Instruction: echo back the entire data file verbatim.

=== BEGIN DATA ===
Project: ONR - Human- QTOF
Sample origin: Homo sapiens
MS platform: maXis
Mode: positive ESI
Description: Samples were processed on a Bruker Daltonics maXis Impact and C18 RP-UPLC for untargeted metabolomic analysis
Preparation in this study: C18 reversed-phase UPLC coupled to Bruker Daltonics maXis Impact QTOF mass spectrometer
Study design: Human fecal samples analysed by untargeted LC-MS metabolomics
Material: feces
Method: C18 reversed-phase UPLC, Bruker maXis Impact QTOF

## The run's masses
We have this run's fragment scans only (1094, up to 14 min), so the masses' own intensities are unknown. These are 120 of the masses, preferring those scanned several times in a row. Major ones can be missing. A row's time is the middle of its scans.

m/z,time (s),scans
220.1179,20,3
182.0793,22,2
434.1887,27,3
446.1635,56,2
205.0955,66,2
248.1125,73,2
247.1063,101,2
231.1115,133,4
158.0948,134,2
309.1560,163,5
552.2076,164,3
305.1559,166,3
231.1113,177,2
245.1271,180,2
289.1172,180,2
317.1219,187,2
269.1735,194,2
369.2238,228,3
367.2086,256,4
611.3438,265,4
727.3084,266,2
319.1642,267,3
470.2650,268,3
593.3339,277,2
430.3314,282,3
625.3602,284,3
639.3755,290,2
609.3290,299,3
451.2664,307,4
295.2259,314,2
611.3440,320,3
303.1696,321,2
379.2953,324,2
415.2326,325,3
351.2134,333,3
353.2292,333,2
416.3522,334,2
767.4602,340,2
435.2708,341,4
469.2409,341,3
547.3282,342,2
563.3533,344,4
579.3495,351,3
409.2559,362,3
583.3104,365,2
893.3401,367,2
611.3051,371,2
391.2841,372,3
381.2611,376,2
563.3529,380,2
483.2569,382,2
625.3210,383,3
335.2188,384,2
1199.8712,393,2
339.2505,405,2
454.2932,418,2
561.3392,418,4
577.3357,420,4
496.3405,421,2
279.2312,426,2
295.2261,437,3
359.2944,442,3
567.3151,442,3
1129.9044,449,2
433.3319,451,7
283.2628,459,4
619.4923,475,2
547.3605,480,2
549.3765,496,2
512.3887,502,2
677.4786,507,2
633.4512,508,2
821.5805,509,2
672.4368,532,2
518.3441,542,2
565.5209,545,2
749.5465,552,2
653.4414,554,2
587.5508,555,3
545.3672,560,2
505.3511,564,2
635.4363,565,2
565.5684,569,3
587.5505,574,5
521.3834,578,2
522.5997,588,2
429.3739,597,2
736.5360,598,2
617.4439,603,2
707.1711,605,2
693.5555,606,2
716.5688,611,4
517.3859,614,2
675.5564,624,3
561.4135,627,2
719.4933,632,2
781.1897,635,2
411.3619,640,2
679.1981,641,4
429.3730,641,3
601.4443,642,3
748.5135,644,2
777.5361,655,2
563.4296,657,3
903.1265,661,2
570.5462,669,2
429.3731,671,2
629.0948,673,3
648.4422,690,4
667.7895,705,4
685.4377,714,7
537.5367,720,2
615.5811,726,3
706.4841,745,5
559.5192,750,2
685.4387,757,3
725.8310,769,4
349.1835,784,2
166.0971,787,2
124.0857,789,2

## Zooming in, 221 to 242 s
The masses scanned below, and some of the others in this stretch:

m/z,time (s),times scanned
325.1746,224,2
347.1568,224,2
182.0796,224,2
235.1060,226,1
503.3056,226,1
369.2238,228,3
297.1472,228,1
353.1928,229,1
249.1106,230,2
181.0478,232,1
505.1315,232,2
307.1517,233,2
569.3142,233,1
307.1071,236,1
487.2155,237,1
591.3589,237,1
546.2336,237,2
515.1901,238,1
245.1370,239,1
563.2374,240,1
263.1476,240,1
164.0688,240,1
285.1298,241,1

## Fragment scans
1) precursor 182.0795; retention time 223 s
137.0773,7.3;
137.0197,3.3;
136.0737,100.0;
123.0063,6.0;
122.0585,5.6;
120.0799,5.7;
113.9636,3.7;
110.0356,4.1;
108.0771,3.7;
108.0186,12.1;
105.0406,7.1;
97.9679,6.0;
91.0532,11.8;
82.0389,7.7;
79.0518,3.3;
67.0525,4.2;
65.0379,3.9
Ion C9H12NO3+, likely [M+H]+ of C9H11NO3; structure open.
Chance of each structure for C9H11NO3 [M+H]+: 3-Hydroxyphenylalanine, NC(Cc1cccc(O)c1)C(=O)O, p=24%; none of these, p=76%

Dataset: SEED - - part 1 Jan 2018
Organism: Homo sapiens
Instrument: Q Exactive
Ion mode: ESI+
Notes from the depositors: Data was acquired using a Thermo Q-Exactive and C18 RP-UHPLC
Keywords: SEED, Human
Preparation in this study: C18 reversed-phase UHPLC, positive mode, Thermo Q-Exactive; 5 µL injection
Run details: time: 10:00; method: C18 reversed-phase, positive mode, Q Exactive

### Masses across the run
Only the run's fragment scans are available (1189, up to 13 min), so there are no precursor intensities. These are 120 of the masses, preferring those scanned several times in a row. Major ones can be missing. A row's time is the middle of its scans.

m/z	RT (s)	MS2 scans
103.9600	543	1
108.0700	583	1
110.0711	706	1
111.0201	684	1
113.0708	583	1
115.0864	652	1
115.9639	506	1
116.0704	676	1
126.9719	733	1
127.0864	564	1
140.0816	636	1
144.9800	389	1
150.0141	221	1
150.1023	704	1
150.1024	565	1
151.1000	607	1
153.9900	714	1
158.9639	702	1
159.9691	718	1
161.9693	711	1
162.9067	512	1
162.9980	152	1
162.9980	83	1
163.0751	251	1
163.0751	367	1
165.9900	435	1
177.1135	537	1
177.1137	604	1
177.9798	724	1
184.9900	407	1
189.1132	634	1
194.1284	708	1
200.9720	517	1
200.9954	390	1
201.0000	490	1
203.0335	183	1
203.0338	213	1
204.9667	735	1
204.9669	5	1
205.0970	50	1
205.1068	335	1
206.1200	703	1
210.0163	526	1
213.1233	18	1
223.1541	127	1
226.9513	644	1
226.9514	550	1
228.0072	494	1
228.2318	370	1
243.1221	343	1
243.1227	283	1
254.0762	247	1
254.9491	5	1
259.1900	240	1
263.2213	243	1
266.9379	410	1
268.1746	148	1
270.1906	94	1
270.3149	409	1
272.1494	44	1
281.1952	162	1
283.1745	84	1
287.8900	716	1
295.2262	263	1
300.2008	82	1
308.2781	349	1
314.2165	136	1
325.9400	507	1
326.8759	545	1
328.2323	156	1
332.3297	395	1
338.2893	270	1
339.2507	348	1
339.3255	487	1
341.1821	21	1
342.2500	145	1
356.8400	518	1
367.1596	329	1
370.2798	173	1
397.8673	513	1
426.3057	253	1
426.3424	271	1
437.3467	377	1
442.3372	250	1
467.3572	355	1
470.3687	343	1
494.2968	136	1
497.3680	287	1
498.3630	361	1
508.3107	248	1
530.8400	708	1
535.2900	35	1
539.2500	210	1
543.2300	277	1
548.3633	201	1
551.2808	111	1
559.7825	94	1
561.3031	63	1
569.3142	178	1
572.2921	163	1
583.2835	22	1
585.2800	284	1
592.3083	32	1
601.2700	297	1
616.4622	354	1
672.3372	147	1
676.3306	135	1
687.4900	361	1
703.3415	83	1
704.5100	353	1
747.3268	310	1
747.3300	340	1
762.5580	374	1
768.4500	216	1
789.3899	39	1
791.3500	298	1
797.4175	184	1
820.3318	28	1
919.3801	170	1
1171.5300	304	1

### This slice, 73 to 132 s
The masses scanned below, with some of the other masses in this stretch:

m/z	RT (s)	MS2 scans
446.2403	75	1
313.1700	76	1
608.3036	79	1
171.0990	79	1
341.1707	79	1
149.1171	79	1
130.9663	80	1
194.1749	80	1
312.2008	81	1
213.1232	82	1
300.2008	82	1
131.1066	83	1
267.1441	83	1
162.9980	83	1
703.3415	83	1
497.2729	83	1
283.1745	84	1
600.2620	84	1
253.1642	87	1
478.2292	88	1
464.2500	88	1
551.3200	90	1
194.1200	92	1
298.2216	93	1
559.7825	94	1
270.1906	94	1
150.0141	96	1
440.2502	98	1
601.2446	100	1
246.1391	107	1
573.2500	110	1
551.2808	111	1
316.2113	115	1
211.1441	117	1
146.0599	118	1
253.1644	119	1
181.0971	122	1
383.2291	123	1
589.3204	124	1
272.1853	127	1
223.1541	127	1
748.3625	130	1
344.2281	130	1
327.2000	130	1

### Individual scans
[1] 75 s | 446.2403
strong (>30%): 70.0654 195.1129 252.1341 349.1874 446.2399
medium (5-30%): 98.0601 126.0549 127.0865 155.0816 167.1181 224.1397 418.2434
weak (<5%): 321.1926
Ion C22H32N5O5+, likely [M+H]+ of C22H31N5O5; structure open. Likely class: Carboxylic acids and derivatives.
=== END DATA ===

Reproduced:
Project: ONR - Human- QTOF
Sample origin: Homo sapiens
MS platform: maXis
Mode: positive ESI
Description: Samples were processed on a Bruker Daltonics maXis Impact and C18 RP-UPLC for untargeted metabolomic analysis
Preparation in this study: C18 reversed-phase UPLC coupled to Bruker Daltonics maXis Impact QTOF mass spectrometer
Study design: Human fecal samples analysed by untargeted LC-MS metabolomics
Material: feces
Method: C18 reversed-phase UPLC, Bruker maXis Impact QTOF

## The run's masses
We have this run's fragment scans only (1094, up to 14 min), so the masses' own intensities are unknown. These are 120 of the masses, preferring those scanned several times in a row. Major ones can be missing. A row's time is the middle of its scans.

m/z,time (s),scans
220.1179,20,3
182.0793,22,2
434.1887,27,3
446.1635,56,2
205.0955,66,2
248.1125,73,2
247.1063,101,2
231.1115,133,4
158.0948,134,2
309.1560,163,5
552.2076,164,3
305.1559,166,3
231.1113,177,2
245.1271,180,2
289.1172,180,2
317.1219,187,2
269.1735,194,2
369.2238,228,3
367.2086,256,4
611.3438,265,4
727.3084,266,2
319.1642,267,3
470.2650,268,3
593.3339,277,2
430.3314,282,3
625.3602,284,3
639.3755,290,2
609.3290,299,3
451.2664,307,4
295.2259,314,2
611.3440,320,3
303.1696,321,2
379.2953,324,2
415.2326,325,3
351.2134,333,3
353.2292,333,2
416.3522,334,2
767.4602,340,2
435.2708,341,4
469.2409,341,3
547.3282,342,2
563.3533,344,4
579.3495,351,3
409.2559,362,3
583.3104,365,2
893.3401,367,2
611.3051,371,2
391.2841,372,3
381.2611,376,2
563.3529,380,2
483.2569,382,2
625.3210,383,3
335.2188,384,2
1199.8712,393,2
339.2505,405,2
454.2932,418,2
561.3392,418,4
577.3357,420,4
496.3405,421,2
279.2312,426,2
295.2261,437,3
359.2944,442,3
567.3151,442,3
1129.9044,449,2
433.3319,451,7
283.2628,459,4
619.4923,475,2
547.3605,480,2
549.3765,496,2
512.3887,502,2
677.4786,507,2
633.4512,508,2
821.5805,509,2
672.4368,532,2
518.3441,542,2
565.5209,545,2
749.5465,552,2
653.4414,554,2
587.5508,555,3
545.3672,560,2
505.3511,564,2
635.4363,565,2
565.5684,569,3
587.5505,574,5
521.3834,578,2
522.5997,588,2
429.3739,597,2
736.5360,598,2
617.4439,603,2
707.1711,605,2
693.5555,606,2
716.5688,611,4
517.3859,614,2
675.5564,624,3
561.4135,627,2
719.4933,632,2
781.1897,635,2
411.3619,640,2
679.1981,641,4
429.3730,641,3
601.4443,642,3
748.5135,644,2
777.5361,655,2
563.4296,657,3
903.1265,661,2
570.5462,669,2
429.3731,671,2
629.0948,673,3
648.4422,690,4
667.7895,705,4
685.4377,714,7
537.5367,720,2
615.5811,726,3
706.4841,745,5
559.5192,750,2
685.4387,757,3
725.8310,769,4
349.1835,784,2
166.0971,787,2
124.0857,789,2

## Zooming in, 221 to 242 s
The masses scanned below, and some of the others in this stretch:

m/z,time (s),times scanned
325.1746,224,2
347.1568,224,2
182.0796,224,2
235.1060,226,1
503.3056,226,1
369.2238,228,3
297.1472,228,1
353.1928,229,1
249.1106,230,2
181.0478,232,1
505.1315,232,2
307.1517,233,2
569.3142,233,1
307.1071,236,1
487.2155,237,1
591.3589,237,1
546.2336,237,2
515.1901,238,1
245.1370,239,1
563.2374,240,1
263.1476,240,1
164.0688,240,1
285.1298,241,1

## Fragment scans
1) precursor 182.0795; retention time 223 s
137.0773,7.3;
137.0197,3.3;
136.0737,100.0;
123.0063,6.0;
122.0585,5.6;
120.0799,5.7;
113.9636,3.7;
110.0356,4.1;
108.0771,3.7;
108.0186,12.1;
105.0406,7.1;
97.9679,6.0;
91.0532,11.8;
82.0389,7.7;
79.0518,3.3;
67.0525,4.2;
65.0379,3.9
Ion C9H12NO3+, likely [M+H]+ of C9H11NO3; structure open.
Chance of each structure for C9H11NO3 [M+H]+: 3-Hydroxyphenylalanine, NC(Cc1cccc(O)c1)C(=O)O, p=24%; none of these, p=76%

Dataset: SEED - - part 1 Jan 2018
Organism: Homo sapiens
Instrument: Q Exactive
Ion mode: ESI+
Notes from the depositors: Data was acquired using a Thermo Q-Exactive and C18 RP-UHPLC
Keywords: SEED, Human
Preparation in this study: C18 reversed-phase UHPLC, positive mode, Thermo Q-Exactive; 5 µL injection
Run details: time: 10:00; method: C18 reversed-phase, positive mode, Q Exactive

### Masses across the run
Only the run's fragment scans are available (1189, up to 13 min), so there are no precursor intensities. These are 120 of the masses, preferring those scanned several times in a row. Major ones can be missing. A row's time is the middle of its scans.

m/z	RT (s)	MS2 scans
103.9600	543	1
108.0700	583	1
110.0711	706	1
111.0201	684	1
113.0708	583	1
115.0864	652	1
115.9639	506	1
116.0704	676	1
126.9719	733	1
127.0864	564	1
140.0816	636	1
144.9800	389	1
150.0141	221	1
150.1023	704	1
150.1024	565	1
151.1000	607	1
153.9900	714	1
158.9639	702	1
159.9691	718	1
161.9693	711	1
162.9067	512	1
162.9980	152	1
162.9980	83	1
163.0751	251	1
163.0751	367	1
165.9900	435	1
177.1135	537	1
177.1137	604	1
177.9798	724	1
184.9900	407	1
189.1132	634	1
194.1284	708	1
200.9720	517	1
200.9954	390	1
201.0000	490	1
203.0335	183	1
203.0338	213	1
204.9667	735	1
204.9669	5	1
205.0970	50	1
205.1068	335	1
206.1200	703	1
210.0163	526	1
213.1233	18	1
223.1541	127	1
226.9513	644	1
226.9514	550	1
228.0072	494	1
228.2318	370	1
243.1221	343	1
243.1227	283	1
254.0762	247	1
254.9491	5	1
259.1900	240	1
263.2213	243	1
266.9379	410	1
268.1746	148	1
270.1906	94	1
270.3149	409	1
272.1494	44	1
281.1952	162	1
283.1745	84	1
287.8900	716	1
295.2262	263	1
300.2008	82	1
308.2781	349	1
314.2165	136	1
325.9400	507	1
326.8759	545	1
328.2323	156	1
332.3297	395	1
338.2893	270	1
339.2507	348	1
339.3255	487	1
341.1821	21	1
342.2500	145	1
356.8400	518	1
367.1596	329	1
370.2798	173	1
397.8673	513	1
426.3057	253	1
426.3424	271	1
437.3467	377	1
442.3372	250	1
467.3572	355	1
470.3687	343	1
494.2968	136	1
497.3680	287	1
498.3630	361	1
508.3107	248	1
530.8400	708	1
535.2900	35	1
539.2500	210	1
543.2300	277	1
548.3633	201	1
551.2808	111	1
559.7825	94	1
561.3031	63	1
569.3142	178	1
572.2921	163	1
583.2835	22	1
585.2800	284	1
592.3083	32	1
601.2700	297	1
616.4622	354	1
672.3372	147	1
676.3306	135	1
687.4900	361	1
703.3415	83	1
704.5100	353	1
747.3268	310	1
747.3300	340	1
762.5580	374	1
768.4500	216	1
789.3899	39	1
791.3500	298	1
797.4175	184	1
820.3318	28	1
919.3801	170	1
1171.5300	304	1

### This slice, 73 to 132 s
The masses scanned below, with some of the other masses in this stretch:

m/z	RT (s)	MS2 scans
446.2403	75	1
313.1700	76	1
608.3036	79	1
171.0990	79	1
341.1707	79	1
149.1171	79	1
130.9663	80	1
194.1749	80	1
312.2008	81	1
213.1232	82	1
300.2008	82	1
131.1066	83	1
267.1441	83	1
162.9980	83	1
703.3415	83	1
497.2729	83	1
283.1745	84	1
600.2620	84	1
253.1642	87	1
478.2292	88	1
464.2500	88	1
551.3200	90	1
194.1200	92	1
298.2216	93	1
559.7825	94	1
270.1906	94	1
150.0141	96	1
440.2502	98	1
601.2446	100	1
246.1391	107	1
573.2500	110	1
551.2808	111	1
316.2113	115	1
211.1441	117	1
146.0599	118	1
253.1644	119	1
181.0971	122	1
383.2291	123	1
589.3204	124	1
272.1853	127	1
223.1541	127	1
748.3625	130	1
344.2281	130	1
327.2000	130	1

### Individual scans
[1] 75 s | 446.2403
strong (>30%): 70.0654 195.1129 252.1341 349.1874 446.2399
medium (5-30%): 98.0601 126.0549 127.0865 155.0816 167.1181 224.1397 418.2434
weak (<5%): 321.1926
Ion C22H32N5O5+, likely [M+H]+ of C22H31N5O5; structure open. Likely class: Carboxylic acids and derivatives.